In light of Gov. Ned Lamont pulling his support for the Transportation and Climate Initiative on Tuesday, State Senate President Martin Looney told CT Examiner that the legislation would “obviously not” be introduced in the State Senate this session.
On Wednesday, Lamont attempted to walk back his comments, saying he would sign the bill if lawmakers passed TCI this session, according to the Hartford Courant. But Looney said Lamont’s change in tune didn’t change the reality of the situation, and said TCI can’t happen without proactive support from the governor.
“The operative statement is the one he gave yesterday,” Looney said. “This is of course a gubernatorial initiative. Without the governor advocating for this, pushing for it, it clearly can’t happen, because with an issue like this, you can’t lead from the rear.”
Looney said TCI did not come up in the Senate in the last legislative session because there weren’t enough senators in favor of the measure to pass it. He said there wasn’t a majority even within the Democratic caucus who wanted to pass TCI last session, which ended in June when gasoline prices in the Hartford area were nearly 50 cents per gallon cheaper than they are now, according to GasBuddy, which relies on crowdsourcing to list local gas prices.
Looney said many senators, Democrat and Republican, have concerns about the impact TCI could have on poorer people who already bear a disproportionate share of fuel taxes – and who could end up taking on more of that burden as wealthier residents switch to electric vehicles.
“We’re paying about $1.40 a gallon more than we were a year ago [according to AAA], so for most people that’s $15-20 a week, or $800-1,000 over a whole year,” Looney said. “So that’s very painful.”
When he spoke with CT Examiner ahead of the legislature’s special session this past September, Looney was more optimistic about getting TCI done, as advocates for the program negotiated to find a policy to balance out the impact of TCI’s added costs – estimated at 5 to 9 cents per gallon – on poorer drivers.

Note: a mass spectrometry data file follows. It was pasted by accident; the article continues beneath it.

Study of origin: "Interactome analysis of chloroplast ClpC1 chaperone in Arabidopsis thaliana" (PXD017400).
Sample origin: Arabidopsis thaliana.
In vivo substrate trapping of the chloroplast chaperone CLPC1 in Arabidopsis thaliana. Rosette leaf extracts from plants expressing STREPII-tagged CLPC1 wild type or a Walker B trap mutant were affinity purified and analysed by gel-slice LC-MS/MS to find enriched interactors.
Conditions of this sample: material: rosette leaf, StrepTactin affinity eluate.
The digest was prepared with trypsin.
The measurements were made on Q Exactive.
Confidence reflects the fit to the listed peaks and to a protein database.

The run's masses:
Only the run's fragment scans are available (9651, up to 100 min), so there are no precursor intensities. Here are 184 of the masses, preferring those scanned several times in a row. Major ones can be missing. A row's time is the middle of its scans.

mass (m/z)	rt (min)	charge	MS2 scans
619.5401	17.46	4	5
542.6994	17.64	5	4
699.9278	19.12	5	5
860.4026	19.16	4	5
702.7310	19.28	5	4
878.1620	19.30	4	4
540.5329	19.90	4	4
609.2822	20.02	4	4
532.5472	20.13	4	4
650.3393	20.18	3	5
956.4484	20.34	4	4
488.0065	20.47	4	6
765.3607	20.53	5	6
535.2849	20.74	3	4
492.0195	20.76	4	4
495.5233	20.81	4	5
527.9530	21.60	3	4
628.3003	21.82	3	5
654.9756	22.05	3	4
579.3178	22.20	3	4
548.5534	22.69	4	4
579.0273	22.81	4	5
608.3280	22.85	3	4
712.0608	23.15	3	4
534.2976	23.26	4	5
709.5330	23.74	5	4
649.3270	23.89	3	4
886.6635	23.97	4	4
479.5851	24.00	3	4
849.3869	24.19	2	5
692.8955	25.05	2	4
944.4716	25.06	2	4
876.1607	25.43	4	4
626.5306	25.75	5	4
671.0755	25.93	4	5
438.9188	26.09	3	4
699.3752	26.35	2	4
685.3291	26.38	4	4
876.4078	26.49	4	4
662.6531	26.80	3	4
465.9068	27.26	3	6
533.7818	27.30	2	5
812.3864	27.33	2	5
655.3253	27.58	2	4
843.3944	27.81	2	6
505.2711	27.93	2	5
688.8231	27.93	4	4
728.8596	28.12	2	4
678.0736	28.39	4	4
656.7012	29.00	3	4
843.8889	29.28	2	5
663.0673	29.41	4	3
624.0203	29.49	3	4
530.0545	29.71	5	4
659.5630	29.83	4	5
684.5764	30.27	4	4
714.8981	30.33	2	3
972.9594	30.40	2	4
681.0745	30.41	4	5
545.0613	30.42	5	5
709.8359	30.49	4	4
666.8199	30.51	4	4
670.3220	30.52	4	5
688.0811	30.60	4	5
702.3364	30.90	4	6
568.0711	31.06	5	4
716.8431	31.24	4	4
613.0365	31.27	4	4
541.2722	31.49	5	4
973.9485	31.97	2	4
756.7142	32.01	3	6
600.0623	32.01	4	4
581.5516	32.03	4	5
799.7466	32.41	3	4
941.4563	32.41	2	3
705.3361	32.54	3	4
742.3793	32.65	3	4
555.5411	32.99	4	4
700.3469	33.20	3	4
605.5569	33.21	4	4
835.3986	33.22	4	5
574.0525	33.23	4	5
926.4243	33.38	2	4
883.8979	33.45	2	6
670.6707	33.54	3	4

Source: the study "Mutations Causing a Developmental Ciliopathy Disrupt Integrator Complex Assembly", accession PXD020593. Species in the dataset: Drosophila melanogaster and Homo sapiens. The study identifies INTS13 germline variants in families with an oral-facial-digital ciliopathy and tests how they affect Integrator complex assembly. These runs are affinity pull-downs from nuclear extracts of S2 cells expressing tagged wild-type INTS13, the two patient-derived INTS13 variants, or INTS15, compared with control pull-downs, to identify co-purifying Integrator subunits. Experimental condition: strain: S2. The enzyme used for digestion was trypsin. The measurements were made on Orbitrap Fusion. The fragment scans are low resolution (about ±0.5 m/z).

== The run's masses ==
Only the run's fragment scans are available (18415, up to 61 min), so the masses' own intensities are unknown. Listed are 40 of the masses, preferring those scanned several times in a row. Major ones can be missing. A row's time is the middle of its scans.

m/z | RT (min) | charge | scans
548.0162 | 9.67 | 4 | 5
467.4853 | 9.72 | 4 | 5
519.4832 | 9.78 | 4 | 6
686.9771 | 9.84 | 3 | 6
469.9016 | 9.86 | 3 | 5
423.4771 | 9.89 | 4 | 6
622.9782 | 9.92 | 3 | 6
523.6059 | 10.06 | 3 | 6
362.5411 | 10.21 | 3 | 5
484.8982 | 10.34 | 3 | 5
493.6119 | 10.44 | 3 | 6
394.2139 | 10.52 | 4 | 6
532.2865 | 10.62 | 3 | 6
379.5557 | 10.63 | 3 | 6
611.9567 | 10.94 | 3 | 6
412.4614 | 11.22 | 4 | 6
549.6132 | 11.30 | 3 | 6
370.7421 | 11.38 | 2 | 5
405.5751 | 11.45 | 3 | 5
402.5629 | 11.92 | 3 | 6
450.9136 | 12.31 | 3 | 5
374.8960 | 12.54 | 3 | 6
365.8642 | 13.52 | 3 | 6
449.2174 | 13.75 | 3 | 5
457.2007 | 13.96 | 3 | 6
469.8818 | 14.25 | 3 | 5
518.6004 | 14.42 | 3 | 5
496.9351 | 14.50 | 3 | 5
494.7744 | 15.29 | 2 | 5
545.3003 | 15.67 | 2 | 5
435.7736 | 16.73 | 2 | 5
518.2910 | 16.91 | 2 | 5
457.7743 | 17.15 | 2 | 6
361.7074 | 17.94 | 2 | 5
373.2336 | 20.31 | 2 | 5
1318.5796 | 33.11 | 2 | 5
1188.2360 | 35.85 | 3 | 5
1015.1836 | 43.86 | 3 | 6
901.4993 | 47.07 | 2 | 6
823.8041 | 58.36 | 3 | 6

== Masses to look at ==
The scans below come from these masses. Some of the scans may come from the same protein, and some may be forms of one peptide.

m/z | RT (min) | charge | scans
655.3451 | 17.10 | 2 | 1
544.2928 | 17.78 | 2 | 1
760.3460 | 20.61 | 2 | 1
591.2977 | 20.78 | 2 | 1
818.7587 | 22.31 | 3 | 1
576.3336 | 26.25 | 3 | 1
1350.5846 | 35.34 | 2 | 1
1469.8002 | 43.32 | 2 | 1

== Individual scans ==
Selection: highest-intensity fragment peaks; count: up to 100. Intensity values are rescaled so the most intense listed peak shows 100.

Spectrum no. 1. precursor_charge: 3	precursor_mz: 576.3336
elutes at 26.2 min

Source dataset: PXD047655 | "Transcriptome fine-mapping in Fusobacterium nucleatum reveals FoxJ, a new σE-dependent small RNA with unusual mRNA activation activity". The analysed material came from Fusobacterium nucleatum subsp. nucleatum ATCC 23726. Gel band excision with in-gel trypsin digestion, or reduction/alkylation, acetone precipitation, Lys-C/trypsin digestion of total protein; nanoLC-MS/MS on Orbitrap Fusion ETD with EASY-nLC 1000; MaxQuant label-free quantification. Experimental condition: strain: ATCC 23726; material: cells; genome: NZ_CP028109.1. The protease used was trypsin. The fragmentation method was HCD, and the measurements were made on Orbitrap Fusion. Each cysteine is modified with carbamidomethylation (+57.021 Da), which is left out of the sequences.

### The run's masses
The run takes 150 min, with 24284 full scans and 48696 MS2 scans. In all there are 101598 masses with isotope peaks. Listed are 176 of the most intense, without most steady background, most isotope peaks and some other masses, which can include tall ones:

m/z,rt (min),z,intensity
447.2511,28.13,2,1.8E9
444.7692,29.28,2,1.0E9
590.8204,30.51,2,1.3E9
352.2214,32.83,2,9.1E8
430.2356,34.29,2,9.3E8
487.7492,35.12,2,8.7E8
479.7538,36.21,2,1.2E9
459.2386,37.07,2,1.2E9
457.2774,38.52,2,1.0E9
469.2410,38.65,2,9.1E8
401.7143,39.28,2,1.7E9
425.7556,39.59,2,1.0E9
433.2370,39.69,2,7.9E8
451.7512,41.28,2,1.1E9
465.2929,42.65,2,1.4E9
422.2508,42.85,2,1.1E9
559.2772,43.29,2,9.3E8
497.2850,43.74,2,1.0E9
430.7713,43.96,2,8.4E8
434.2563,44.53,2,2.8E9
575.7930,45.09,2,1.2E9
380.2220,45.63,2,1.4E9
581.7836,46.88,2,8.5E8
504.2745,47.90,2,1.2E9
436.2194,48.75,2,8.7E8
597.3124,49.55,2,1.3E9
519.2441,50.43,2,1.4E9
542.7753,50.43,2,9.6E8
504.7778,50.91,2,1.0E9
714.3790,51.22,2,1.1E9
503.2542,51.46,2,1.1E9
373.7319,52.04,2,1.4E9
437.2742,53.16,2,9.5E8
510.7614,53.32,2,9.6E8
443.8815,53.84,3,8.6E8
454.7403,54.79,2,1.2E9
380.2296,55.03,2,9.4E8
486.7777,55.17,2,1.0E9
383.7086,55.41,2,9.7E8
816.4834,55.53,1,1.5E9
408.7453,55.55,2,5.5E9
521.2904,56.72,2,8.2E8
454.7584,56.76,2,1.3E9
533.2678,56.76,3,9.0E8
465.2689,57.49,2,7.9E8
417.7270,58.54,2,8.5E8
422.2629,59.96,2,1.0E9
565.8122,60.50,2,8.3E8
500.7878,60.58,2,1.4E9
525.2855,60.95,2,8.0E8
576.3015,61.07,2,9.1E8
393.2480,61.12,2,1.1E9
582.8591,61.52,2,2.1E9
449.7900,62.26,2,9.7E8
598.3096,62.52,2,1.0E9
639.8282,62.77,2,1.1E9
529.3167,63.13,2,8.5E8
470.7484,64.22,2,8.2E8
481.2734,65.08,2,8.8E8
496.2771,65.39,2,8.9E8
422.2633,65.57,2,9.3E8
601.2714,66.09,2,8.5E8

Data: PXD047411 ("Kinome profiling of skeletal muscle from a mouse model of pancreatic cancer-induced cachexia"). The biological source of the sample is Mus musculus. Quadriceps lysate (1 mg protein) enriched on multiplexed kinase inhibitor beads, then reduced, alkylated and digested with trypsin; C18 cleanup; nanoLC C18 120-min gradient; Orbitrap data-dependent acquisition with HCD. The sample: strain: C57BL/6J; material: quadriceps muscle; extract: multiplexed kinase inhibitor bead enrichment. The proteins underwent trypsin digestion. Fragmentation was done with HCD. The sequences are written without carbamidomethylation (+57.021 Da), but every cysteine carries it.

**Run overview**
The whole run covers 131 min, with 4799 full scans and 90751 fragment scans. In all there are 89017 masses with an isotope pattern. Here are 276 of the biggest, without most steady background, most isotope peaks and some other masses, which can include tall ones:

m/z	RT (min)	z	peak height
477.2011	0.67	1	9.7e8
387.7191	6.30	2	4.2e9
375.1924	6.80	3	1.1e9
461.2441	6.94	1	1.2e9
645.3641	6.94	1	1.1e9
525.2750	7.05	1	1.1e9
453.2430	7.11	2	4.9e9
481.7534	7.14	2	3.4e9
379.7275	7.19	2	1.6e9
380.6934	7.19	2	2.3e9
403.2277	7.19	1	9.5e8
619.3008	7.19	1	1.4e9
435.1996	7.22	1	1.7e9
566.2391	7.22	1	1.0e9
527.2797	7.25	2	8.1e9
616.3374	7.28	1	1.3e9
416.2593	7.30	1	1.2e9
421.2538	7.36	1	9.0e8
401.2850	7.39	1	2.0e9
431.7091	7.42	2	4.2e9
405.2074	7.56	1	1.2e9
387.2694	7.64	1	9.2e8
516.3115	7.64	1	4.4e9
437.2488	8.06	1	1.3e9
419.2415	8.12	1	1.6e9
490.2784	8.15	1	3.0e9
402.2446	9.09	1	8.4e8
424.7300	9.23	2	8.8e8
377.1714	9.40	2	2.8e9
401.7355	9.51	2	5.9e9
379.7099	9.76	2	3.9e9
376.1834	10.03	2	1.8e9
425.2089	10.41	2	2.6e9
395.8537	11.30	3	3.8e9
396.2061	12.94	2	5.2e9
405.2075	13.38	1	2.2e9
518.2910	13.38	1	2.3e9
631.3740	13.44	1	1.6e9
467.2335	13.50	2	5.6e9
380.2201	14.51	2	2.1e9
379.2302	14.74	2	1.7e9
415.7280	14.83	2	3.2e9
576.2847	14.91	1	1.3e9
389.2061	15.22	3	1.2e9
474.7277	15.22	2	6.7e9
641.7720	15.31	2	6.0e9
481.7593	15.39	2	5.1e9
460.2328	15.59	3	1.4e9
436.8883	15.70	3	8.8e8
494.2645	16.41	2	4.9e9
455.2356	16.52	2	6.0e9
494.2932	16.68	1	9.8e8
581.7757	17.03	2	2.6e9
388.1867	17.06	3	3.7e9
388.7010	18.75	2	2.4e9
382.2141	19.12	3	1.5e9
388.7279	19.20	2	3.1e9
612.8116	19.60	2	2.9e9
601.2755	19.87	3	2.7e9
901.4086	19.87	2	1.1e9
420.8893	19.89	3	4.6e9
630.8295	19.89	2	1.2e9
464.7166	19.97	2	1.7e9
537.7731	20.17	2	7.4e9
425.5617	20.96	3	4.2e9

“We have to look at equity in all of this,” Looney said. “The burden of environmental policy should not fall on those who are least able to pay – the person who is driving a 12-year-old Toyota Corolla or Honda Civic to their retail clerk job.”
Though TCI did not come up in the special session, Looney said discussions about how to balance the impact of TCI have continued. Any further efforts to pass TCI will have to be “TCI plus” some way to mitigate the impact of increased gas prices on poorer drivers.
Lawmakers have discussed creating an income tax credit that would offset the increase to the price of gasoline that TCI would cause. Another option could be a progressive utility rate structure, where poorer customers would pay a lower rate – though that would take longer to implement, Looney said.
Lamont hasn’t agreed to any of the alternatives lawmakers had proposed to offset the impact TCI would have on gas prices, Looney said.
“[There won’t be progress on TCI] unless the administration indicates they’re willing to open up a broad-ranging revenue discussion as a way of mitigating any regressive aspects of TCI,” Looney said. “What the governor said yesterday was that we’re going to defer this to another time because of the fact that gas prices are currently so high that any further increase would be punitive, and I think that’s certainly right.”
Looney said the high price of gasoline was “transformative” in the debate over TCI, and so was the approval of the federal infrastructure package.
Looney said, in the short term, some of the “substantial” amount of infrastructure money that will be coming to Connecticut could be used for environmental and transportation-related projects that could have been funded by TCI – though advocates of the program have argued TCI is needed even more to provide a source of matching funds for federal infrastructure money.
“One of the things that I certainly hope we can direct the federal funds to is electrification of publicly-owned vehicles like school buses, municipal vehicle fleets, things of that nature,” Looney said. “That would make a huge difference.”
Looney said he was also in favor of the legislature calling for the state treasurer to divest from fossil fuel companies as a way to take action on the climate without TCI.